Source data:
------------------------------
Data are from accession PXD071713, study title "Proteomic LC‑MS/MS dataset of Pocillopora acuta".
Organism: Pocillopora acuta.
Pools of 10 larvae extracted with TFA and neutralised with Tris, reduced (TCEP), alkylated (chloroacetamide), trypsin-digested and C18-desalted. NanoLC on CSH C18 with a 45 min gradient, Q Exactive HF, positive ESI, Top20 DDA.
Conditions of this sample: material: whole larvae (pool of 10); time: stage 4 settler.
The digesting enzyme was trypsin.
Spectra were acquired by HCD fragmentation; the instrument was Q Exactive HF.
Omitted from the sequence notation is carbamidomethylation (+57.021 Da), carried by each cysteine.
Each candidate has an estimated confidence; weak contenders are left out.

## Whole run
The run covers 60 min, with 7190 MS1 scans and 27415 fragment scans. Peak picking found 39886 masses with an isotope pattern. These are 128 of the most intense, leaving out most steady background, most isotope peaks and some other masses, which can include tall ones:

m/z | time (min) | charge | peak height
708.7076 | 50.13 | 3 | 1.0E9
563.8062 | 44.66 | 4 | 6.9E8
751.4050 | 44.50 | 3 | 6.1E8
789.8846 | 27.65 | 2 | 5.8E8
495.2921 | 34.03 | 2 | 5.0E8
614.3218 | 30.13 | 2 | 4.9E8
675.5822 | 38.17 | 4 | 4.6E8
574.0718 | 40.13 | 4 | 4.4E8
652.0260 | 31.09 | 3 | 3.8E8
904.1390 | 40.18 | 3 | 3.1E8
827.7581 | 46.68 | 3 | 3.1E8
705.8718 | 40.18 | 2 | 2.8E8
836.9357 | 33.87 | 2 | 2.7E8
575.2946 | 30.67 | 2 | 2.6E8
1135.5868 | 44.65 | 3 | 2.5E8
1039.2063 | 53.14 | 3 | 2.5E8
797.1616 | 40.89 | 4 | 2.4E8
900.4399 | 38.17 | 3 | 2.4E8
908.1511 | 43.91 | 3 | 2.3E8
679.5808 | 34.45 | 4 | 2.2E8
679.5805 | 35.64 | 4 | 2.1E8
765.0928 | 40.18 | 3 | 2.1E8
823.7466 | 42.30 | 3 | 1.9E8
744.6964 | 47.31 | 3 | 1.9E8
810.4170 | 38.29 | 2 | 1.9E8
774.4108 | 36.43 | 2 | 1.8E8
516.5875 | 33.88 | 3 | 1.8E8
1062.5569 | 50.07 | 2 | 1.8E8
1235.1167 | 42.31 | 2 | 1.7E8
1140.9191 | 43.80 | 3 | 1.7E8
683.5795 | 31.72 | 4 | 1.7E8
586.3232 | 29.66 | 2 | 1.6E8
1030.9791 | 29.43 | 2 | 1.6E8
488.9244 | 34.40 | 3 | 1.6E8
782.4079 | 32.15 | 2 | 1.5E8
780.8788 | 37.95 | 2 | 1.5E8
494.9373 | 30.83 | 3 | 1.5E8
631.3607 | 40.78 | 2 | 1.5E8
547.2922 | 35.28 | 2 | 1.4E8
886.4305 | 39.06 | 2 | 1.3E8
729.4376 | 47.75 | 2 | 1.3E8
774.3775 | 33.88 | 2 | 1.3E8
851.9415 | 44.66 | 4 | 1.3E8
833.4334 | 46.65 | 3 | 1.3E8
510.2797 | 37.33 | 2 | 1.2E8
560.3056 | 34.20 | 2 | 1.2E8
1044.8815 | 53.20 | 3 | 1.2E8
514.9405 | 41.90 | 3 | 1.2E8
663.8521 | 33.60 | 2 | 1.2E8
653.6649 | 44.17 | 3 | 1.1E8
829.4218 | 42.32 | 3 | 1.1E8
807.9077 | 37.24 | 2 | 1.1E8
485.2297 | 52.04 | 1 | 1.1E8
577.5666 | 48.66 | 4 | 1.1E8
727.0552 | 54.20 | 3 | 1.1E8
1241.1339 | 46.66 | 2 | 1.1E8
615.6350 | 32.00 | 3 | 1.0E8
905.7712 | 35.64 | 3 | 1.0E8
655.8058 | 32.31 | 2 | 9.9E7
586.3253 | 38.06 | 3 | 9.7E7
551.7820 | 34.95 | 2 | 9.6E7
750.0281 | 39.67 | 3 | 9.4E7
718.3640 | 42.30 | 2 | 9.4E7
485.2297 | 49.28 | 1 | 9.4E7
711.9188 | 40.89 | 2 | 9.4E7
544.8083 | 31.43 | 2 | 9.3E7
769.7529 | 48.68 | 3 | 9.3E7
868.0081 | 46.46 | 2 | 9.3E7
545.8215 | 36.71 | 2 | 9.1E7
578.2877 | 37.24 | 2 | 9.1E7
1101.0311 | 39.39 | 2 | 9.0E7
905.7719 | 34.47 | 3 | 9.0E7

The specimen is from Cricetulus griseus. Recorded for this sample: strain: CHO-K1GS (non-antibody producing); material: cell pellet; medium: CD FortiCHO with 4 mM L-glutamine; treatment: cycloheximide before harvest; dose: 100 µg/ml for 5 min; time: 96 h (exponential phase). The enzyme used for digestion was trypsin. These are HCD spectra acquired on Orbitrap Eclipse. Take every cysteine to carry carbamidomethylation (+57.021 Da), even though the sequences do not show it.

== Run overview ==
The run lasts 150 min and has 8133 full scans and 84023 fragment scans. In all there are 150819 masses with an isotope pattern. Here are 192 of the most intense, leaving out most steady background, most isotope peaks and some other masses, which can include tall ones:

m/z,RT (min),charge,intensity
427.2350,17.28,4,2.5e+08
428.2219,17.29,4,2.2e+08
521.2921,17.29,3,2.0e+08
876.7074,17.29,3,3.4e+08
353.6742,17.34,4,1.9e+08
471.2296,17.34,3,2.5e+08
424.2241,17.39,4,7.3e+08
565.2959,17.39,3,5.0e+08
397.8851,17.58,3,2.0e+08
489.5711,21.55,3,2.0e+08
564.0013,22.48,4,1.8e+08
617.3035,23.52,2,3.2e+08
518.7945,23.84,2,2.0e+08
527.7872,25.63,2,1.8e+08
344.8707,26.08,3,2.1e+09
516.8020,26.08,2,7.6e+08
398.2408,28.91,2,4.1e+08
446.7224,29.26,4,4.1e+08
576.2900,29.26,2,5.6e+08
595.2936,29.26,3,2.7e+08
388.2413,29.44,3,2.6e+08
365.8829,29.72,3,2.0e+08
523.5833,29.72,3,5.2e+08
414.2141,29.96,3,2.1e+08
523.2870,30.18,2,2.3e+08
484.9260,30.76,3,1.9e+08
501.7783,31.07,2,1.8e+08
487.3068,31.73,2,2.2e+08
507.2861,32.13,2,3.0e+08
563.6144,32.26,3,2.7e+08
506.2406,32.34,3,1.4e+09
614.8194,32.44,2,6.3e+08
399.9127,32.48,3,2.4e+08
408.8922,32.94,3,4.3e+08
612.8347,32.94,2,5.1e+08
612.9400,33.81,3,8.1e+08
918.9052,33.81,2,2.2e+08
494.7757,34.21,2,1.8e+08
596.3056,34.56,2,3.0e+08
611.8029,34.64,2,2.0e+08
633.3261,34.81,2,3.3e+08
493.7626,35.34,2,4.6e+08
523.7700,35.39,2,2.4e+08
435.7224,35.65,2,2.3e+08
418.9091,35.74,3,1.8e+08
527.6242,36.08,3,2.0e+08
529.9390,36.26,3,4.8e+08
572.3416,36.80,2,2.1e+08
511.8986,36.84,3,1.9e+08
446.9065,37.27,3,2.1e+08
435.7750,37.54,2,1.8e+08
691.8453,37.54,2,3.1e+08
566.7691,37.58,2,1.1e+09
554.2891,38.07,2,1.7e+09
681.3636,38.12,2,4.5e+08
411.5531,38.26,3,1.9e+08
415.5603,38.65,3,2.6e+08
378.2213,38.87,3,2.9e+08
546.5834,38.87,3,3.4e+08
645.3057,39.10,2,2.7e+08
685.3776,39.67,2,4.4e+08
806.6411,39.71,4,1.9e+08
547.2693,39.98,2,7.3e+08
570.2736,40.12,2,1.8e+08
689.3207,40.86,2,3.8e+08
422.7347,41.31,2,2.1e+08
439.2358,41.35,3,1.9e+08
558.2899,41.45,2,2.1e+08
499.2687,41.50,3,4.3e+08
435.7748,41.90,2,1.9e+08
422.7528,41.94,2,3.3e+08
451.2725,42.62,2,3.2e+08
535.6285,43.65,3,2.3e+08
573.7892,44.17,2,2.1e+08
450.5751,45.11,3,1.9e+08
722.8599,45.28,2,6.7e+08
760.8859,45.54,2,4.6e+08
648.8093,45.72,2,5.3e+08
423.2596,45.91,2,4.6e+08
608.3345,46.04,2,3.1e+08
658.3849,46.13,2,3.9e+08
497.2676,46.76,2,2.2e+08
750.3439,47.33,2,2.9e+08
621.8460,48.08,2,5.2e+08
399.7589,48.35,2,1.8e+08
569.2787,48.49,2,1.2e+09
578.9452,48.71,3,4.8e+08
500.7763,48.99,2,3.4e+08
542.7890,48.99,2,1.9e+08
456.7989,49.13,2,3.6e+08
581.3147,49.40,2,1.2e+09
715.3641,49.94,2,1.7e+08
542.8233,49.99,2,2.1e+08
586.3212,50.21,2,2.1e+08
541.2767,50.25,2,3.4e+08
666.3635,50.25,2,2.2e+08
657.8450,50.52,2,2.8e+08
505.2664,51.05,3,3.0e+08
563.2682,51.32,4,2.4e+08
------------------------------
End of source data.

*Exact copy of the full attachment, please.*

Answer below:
Data are from accession PXD071713, study title "Proteomic LC‑MS/MS dataset of Pocillopora acuta".
Organism: Pocillopora acuta.
Pools of 10 larvae extracted with TFA and neutralised with Tris, reduced (TCEP), alkylated (chloroacetamide), trypsin-digested and C18-desalted. NanoLC on CSH C18 with a 45 min gradient, Q Exactive HF, positive ESI, Top20 DDA.
Conditions of this sample: material: whole larvae (pool of 10); time: stage 4 settler.
The digesting enzyme was trypsin.
Spectra were acquired by HCD fragmentation; the instrument was Q Exactive HF.
Omitted from the sequence notation is carbamidomethylation (+57.021 Da), carried by each cysteine.
Each candidate has an estimated confidence; weak contenders are left out.

## Whole run
The run covers 60 min, with 7190 MS1 scans and 27415 fragment scans. Peak picking found 39886 masses with an isotope pattern. These are 128 of the most intense, leaving out most steady background, most isotope peaks and some other masses, which can include tall ones:

m/z | time (min) | charge | peak height
708.7076 | 50.13 | 3 | 1.0E9
563.8062 | 44.66 | 4 | 6.9E8
751.4050 | 44.50 | 3 | 6.1E8
789.8846 | 27.65 | 2 | 5.8E8
495.2921 | 34.03 | 2 | 5.0E8
614.3218 | 30.13 | 2 | 4.9E8
675.5822 | 38.17 | 4 | 4.6E8
574.0718 | 40.13 | 4 | 4.4E8
652.0260 | 31.09 | 3 | 3.8E8
904.1390 | 40.18 | 3 | 3.1E8
827.7581 | 46.68 | 3 | 3.1E8
705.8718 | 40.18 | 2 | 2.8E8
836.9357 | 33.87 | 2 | 2.7E8
575.2946 | 30.67 | 2 | 2.6E8
1135.5868 | 44.65 | 3 | 2.5E8
1039.2063 | 53.14 | 3 | 2.5E8
797.1616 | 40.89 | 4 | 2.4E8
900.4399 | 38.17 | 3 | 2.4E8
908.1511 | 43.91 | 3 | 2.3E8
679.5808 | 34.45 | 4 | 2.2E8
679.5805 | 35.64 | 4 | 2.1E8
765.0928 | 40.18 | 3 | 2.1E8
823.7466 | 42.30 | 3 | 1.9E8
744.6964 | 47.31 | 3 | 1.9E8
810.4170 | 38.29 | 2 | 1.9E8
774.4108 | 36.43 | 2 | 1.8E8
516.5875 | 33.88 | 3 | 1.8E8
1062.5569 | 50.07 | 2 | 1.8E8
1235.1167 | 42.31 | 2 | 1.7E8
1140.9191 | 43.80 | 3 | 1.7E8
683.5795 | 31.72 | 4 | 1.7E8
586.3232 | 29.66 | 2 | 1.6E8
1030.9791 | 29.43 | 2 | 1.6E8
488.9244 | 34.40 | 3 | 1.6E8
782.4079 | 32.15 | 2 | 1.5E8
780.8788 | 37.95 | 2 | 1.5E8
494.9373 | 30.83 | 3 | 1.5E8
631.3607 | 40.78 | 2 | 1.5E8
547.2922 | 35.28 | 2 | 1.4E8
886.4305 | 39.06 | 2 | 1.3E8
729.4376 | 47.75 | 2 | 1.3E8
774.3775 | 33.88 | 2 | 1.3E8
851.9415 | 44.66 | 4 | 1.3E8
833.4334 | 46.65 | 3 | 1.3E8
510.2797 | 37.33 | 2 | 1.2E8
560.3056 | 34.20 | 2 | 1.2E8
1044.8815 | 53.20 | 3 | 1.2E8
514.9405 | 41.90 | 3 | 1.2E8
663.8521 | 33.60 | 2 | 1.2E8
653.6649 | 44.17 | 3 | 1.1E8
829.4218 | 42.32 | 3 | 1.1E8
807.9077 | 37.24 | 2 | 1.1E8
485.2297 | 52.04 | 1 | 1.1E8
577.5666 | 48.66 | 4 | 1.1E8
727.0552 | 54.20 | 3 | 1.1E8
1241.1339 | 46.66 | 2 | 1.1E8
615.6350 | 32.00 | 3 | 1.0E8
905.7712 | 35.64 | 3 | 1.0E8
655.8058 | 32.31 | 2 | 9.9E7
586.3253 | 38.06 | 3 | 9.7E7
551.7820 | 34.95 | 2 | 9.6E7
750.0281 | 39.67 | 3 | 9.4E7
718.3640 | 42.30 | 2 | 9.4E7
485.2297 | 49.28 | 1 | 9.4E7
711.9188 | 40.89 | 2 | 9.4E7
544.8083 | 31.43 | 2 | 9.3E7
769.7529 | 48.68 | 3 | 9.3E7
868.0081 | 46.46 | 2 | 9.3E7
545.8215 | 36.71 | 2 | 9.1E7
578.2877 | 37.24 | 2 | 9.1E7
1101.0311 | 39.39 | 2 | 9.0E7
905.7719 | 34.47 | 3 | 9.0E7

The specimen is from Cricetulus griseus. Recorded for this sample: strain: CHO-K1GS (non-antibody producing); material: cell pellet; medium: CD FortiCHO with 4 mM L-glutamine; treatment: cycloheximide before harvest; dose: 100 µg/ml for 5 min; time: 96 h (exponential phase). The enzyme used for digestion was trypsin. These are HCD spectra acquired on Orbitrap Eclipse. Take every cysteine to carry carbamidomethylation (+57.021 Da), even though the sequences do not show it.

== Run overview ==
The run lasts 150 min and has 8133 full scans and 84023 fragment scans. In all there are 150819 masses with an isotope pattern. Here are 192 of the most intense, leaving out most steady background, most isotope peaks and some other masses, which can include tall ones:

m/z,RT (min),charge,intensity
427.2350,17.28,4,2.5e+08
428.2219,17.29,4,2.2e+08
521.2921,17.29,3,2.0e+08
876.7074,17.29,3,3.4e+08
353.6742,17.34,4,1.9e+08
471.2296,17.34,3,2.5e+08
424.2241,17.39,4,7.3e+08
565.2959,17.39,3,5.0e+08
397.8851,17.58,3,2.0e+08
489.5711,21.55,3,2.0e+08
564.0013,22.48,4,1.8e+08
617.3035,23.52,2,3.2e+08
518.7945,23.84,2,2.0e+08
527.7872,25.63,2,1.8e+08
344.8707,26.08,3,2.1e+09
516.8020,26.08,2,7.6e+08
398.2408,28.91,2,4.1e+08
446.7224,29.26,4,4.1e+08
576.2900,29.26,2,5.6e+08
595.2936,29.26,3,2.7e+08
388.2413,29.44,3,2.6e+08
365.8829,29.72,3,2.0e+08
523.5833,29.72,3,5.2e+08
414.2141,29.96,3,2.1e+08
523.2870,30.18,2,2.3e+08
484.9260,30.76,3,1.9e+08
501.7783,31.07,2,1.8e+08
487.3068,31.73,2,2.2e+08
507.2861,32.13,2,3.0e+08
563.6144,32.26,3,2.7e+08
506.2406,32.34,3,1.4e+09
614.8194,32.44,2,6.3e+08
399.9127,32.48,3,2.4e+08
408.8922,32.94,3,4.3e+08
612.8347,32.94,2,5.1e+08
612.9400,33.81,3,8.1e+08
918.9052,33.81,2,2.2e+08
494.7757,34.21,2,1.8e+08
596.3056,34.56,2,3.0e+08
611.8029,34.64,2,2.0e+08
633.3261,34.81,2,3.3e+08
493.7626,35.34,2,4.6e+08
523.7700,35.39,2,2.4e+08
435.7224,35.65,2,2.3e+08
418.9091,35.74,3,1.8e+08
527.6242,36.08,3,2.0e+08
529.9390,36.26,3,4.8e+08
572.3416,36.80,2,2.1e+08
511.8986,36.84,3,1.9e+08
446.9065,37.27,3,2.1e+08
435.7750,37.54,2,1.8e+08
691.8453,37.54,2,3.1e+08
566.7691,37.58,2,1.1e+09
554.2891,38.07,2,1.7e+09
681.3636,38.12,2,4.5e+08
411.5531,38.26,3,1.9e+08
415.5603,38.65,3,2.6e+08
378.2213,38.87,3,2.9e+08
546.5834,38.87,3,3.4e+08
645.3057,39.10,2,2.7e+08
685.3776,39.67,2,4.4e+08
806.6411,39.71,4,1.9e+08
547.2693,39.98,2,7.3e+08
570.2736,40.12,2,1.8e+08
689.3207,40.86,2,3.8e+08
422.7347,41.31,2,2.1e+08
439.2358,41.35,3,1.9e+08
558.2899,41.45,2,2.1e+08
499.2687,41.50,3,4.3e+08
435.7748,41.90,2,1.9e+08
422.7528,41.94,2,3.3e+08
451.2725,42.62,2,3.2e+08
535.6285,43.65,3,2.3e+08
573.7892,44.17,2,2.1e+08
450.5751,45.11,3,1.9e+08
722.8599,45.28,2,6.7e+08
760.8859,45.54,2,4.6e+08
648.8093,45.72,2,5.3e+08
423.2596,45.91,2,4.6e+08
608.3345,46.04,2,3.1e+08
658.3849,46.13,2,3.9e+08
497.2676,46.76,2,2.2e+08
750.3439,47.33,2,2.9e+08
621.8460,48.08,2,5.2e+08
399.7589,48.35,2,1.8e+08
569.2787,48.49,2,1.2e+09
578.9452,48.71,3,4.8e+08
500.7763,48.99,2,3.4e+08
542.7890,48.99,2,1.9e+08
456.7989,49.13,2,3.6e+08
581.3147,49.40,2,1.2e+09
715.3641,49.94,2,1.7e+08
542.8233,49.99,2,2.1e+08
586.3212,50.21,2,2.1e+08
541.2767,50.25,2,3.4e+08
666.3635,50.25,2,2.2e+08
657.8450,50.52,2,2.8e+08
505.2664,51.05,3,3.0e+08
563.2682,51.32,4,2.4e+08